By Andru McCracken

At last week’s council meeting, Dale Stephens, one of the proponents of Robson Valley Legacies, a proposed seniors complex in McBride, said that passing Bylaw 788 as presented in council’s agenda would end the dream.

The illustrations on this page are a sample of what the new 55+ housing complex could look like. As more public comments come in, some changes may occur. /submitted

“Are you aware that proceeding to pass this bylaw will kill this development?” Stephens asked council.

Stephens said the bylaw as presented would require their development to add curb and gutter servicing around the exterior of the large property.

Later in the meeting, with the help of consultant Liliana Dragowska, council established that the requirement for curbs and gutters wasn’t part of the bylaw at all but a separate agreement that would be negotiated between the developer and council at a later date after a public hearing, but before third reading.

In all there are three conditions that need to be met by the developers to proceed: They need to address a concern expressed by adjacent property owner CN that worries about future noise complaints because of the proximity of the housing complex to the railway. Dragowska said the developers don’t necessarily need to change their plans to accommodate CN’s concerns, but they need to provide a response that satisfies council.

They also need to enter into a section 219 covenant with the Village of McBride council concerning items like sidewalks.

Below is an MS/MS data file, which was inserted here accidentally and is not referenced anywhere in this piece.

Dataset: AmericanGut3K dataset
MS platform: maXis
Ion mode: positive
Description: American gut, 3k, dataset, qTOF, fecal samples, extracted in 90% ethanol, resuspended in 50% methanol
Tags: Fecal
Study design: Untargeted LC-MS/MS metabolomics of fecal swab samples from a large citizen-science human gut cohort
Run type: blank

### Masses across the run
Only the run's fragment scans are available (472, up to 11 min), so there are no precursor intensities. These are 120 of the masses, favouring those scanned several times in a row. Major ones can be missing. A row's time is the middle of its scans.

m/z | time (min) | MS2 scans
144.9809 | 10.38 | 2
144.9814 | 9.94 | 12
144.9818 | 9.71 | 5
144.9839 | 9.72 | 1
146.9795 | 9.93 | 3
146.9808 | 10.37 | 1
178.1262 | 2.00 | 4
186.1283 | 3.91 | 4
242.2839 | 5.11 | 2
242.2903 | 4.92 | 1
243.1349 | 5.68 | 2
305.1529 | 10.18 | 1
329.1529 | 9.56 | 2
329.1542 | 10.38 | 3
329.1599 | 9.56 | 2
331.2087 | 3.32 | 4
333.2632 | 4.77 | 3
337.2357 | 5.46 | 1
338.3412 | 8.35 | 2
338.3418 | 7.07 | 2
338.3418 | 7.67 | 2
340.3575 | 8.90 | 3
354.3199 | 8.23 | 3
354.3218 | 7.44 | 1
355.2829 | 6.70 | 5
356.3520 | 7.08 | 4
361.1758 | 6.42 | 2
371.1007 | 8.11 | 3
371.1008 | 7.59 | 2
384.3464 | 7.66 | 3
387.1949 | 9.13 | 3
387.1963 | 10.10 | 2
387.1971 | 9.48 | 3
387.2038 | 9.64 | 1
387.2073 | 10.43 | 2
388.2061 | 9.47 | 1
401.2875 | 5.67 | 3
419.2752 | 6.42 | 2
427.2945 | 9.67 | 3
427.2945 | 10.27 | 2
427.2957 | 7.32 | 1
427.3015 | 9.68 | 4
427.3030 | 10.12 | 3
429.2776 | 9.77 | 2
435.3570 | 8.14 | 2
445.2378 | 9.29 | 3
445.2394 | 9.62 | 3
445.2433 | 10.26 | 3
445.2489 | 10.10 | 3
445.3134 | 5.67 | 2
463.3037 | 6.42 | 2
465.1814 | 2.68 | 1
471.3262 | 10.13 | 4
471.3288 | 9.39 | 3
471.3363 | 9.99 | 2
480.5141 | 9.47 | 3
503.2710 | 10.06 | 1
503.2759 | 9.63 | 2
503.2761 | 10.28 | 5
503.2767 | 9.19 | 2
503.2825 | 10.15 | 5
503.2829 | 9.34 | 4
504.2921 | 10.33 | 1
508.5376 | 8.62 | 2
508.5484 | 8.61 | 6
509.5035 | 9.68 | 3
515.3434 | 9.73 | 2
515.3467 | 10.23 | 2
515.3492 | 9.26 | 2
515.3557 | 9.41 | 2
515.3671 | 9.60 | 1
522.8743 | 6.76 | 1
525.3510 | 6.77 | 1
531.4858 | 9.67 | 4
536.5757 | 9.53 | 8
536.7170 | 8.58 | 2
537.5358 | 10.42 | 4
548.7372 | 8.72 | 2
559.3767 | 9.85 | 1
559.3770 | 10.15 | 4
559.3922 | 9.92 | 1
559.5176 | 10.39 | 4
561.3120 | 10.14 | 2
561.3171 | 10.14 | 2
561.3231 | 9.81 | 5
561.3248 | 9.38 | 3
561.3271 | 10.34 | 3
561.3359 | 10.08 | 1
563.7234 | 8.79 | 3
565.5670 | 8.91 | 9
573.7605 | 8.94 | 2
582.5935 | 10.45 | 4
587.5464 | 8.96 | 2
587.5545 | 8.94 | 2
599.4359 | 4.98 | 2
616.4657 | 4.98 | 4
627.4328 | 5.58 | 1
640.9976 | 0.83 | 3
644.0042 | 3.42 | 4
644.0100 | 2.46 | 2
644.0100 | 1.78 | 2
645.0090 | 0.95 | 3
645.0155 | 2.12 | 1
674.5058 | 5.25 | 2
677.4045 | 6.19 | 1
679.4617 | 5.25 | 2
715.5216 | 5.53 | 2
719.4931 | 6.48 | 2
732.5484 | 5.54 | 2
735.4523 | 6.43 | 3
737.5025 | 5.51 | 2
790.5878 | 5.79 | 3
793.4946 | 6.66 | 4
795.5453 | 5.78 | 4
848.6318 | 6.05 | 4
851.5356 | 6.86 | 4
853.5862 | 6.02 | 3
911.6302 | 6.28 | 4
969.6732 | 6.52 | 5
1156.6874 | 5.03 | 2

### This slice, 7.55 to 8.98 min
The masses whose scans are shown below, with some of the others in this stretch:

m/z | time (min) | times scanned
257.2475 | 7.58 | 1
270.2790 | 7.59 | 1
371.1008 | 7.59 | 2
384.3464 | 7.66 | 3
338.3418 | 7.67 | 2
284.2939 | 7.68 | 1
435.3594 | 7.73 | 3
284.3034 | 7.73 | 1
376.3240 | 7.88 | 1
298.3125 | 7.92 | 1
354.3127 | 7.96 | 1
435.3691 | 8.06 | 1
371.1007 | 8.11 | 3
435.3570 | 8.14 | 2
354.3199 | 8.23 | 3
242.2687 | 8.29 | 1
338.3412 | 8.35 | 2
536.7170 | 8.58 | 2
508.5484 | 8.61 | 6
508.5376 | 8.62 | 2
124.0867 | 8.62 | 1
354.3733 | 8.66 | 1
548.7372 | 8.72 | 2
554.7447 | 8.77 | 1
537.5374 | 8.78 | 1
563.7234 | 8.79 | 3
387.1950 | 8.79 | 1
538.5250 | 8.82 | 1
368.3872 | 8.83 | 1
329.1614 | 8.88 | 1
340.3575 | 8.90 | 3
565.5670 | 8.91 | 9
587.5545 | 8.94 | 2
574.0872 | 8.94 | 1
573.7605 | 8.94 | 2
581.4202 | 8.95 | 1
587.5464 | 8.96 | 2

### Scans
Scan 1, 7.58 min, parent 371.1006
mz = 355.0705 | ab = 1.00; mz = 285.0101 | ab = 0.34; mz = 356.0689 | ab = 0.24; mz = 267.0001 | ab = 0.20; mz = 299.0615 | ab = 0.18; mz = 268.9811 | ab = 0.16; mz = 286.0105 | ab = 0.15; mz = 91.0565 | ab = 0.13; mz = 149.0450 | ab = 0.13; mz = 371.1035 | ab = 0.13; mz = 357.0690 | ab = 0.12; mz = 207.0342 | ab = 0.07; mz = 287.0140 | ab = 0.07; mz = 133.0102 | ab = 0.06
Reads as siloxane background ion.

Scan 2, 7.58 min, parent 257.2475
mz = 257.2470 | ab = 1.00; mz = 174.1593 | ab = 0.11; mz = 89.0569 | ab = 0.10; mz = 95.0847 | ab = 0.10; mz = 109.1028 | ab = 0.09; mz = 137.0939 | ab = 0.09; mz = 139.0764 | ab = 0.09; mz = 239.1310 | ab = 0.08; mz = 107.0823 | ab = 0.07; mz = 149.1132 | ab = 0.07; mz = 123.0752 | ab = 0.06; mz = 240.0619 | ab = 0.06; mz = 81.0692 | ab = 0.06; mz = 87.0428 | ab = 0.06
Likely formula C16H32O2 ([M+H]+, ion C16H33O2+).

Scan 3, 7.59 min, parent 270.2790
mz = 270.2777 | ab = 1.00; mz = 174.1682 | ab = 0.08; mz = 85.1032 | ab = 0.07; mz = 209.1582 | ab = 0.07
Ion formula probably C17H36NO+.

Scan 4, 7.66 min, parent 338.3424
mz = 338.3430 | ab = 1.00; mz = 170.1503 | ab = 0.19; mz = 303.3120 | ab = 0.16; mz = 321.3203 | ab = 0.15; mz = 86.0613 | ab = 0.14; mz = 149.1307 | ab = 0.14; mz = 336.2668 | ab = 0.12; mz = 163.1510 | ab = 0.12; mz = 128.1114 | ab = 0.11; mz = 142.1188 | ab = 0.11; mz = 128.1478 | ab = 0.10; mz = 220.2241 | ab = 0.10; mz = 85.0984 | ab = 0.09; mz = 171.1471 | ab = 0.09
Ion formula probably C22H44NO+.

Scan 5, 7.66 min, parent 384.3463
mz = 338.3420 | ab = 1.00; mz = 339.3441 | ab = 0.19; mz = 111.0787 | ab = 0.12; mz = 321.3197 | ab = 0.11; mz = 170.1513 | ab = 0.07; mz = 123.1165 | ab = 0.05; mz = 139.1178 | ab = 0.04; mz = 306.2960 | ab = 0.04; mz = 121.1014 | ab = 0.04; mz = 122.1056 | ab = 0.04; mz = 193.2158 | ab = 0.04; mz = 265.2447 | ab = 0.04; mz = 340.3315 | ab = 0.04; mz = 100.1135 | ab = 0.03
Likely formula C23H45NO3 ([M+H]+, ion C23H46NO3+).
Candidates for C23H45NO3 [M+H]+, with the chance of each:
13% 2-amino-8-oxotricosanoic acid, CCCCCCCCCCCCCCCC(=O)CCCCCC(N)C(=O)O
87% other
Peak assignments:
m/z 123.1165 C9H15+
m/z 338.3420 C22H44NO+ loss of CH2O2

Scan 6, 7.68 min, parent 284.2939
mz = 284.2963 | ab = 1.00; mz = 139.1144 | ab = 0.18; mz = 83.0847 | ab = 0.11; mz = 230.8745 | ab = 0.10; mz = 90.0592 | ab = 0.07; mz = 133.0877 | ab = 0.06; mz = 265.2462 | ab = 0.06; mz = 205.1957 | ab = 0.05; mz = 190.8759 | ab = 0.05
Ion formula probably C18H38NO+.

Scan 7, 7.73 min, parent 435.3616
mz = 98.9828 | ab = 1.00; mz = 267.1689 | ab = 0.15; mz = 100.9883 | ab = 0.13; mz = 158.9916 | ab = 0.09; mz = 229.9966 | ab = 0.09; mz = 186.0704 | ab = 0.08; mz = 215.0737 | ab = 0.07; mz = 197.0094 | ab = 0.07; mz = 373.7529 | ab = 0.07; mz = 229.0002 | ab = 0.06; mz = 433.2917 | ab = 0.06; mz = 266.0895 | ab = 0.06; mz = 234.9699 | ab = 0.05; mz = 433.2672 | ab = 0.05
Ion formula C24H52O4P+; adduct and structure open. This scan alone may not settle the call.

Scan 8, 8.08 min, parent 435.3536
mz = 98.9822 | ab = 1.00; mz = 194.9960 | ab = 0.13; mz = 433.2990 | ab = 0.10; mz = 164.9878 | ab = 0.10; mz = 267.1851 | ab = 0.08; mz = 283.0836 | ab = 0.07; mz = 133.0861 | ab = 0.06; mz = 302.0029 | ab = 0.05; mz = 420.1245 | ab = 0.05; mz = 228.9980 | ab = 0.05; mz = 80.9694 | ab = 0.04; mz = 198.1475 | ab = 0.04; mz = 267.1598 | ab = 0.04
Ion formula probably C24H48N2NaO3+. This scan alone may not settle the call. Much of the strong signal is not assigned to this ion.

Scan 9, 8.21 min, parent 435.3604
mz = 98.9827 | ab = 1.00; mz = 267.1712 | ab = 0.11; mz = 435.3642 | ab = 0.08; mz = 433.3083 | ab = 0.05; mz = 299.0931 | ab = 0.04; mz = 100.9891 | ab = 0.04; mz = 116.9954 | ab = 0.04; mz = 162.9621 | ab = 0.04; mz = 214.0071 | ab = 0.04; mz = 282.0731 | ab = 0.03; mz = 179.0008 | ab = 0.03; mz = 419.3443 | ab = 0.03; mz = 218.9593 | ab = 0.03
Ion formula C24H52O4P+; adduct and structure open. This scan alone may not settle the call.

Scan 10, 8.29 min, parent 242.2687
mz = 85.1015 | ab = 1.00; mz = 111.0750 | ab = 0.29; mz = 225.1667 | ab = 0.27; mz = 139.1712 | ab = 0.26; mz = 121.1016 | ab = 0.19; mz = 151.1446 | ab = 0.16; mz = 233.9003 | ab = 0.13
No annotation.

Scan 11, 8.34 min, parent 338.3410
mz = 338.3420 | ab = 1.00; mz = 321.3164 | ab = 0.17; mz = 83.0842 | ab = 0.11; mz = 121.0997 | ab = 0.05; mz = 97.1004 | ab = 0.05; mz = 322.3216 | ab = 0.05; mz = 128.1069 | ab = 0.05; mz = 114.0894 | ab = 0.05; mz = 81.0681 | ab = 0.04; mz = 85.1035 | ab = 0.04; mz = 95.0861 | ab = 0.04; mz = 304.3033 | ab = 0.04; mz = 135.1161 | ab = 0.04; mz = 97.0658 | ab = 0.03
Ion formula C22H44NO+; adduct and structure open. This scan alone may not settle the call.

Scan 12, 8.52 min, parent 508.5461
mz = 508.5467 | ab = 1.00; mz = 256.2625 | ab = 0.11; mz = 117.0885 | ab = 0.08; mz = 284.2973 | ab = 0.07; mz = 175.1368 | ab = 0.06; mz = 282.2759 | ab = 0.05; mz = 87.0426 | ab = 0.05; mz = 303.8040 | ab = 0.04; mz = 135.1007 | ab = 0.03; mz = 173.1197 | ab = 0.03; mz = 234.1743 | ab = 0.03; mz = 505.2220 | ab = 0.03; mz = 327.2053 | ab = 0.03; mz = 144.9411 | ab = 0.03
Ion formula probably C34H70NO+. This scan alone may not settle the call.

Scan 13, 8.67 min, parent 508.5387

Finally they need to hire an engineer to develop a servicing brief to adequately determine any off-site works required by this proposed development, including identifying domestic water and fire flow demands, sanitary sewer flows and stormwater discharge flow rates.

Dragowska said it was of utmost importance that council does due diligence when rezoning this property.

“Yes it takes time, that’s unfortunate, but doing research and understanding infrastructure capacity [is essential]. What is it going to take to [service] those buildings? What if council says yes and the developer goes ahead and requires infrastructure improvements?” she asked.

“Hopefully the engineers say these services can handle what the [development will use].”

Of the councillors Hruby and Mayor Gene Runtz expressed their support for the project most vocally.

“I think I speak for us all, we want this to happen,” said Hruby. “How can we make this happen?”

When asked for a comment after the meeting, the proponents declined. Stephens was heard to say that the goalposts for the project have been constantly moving.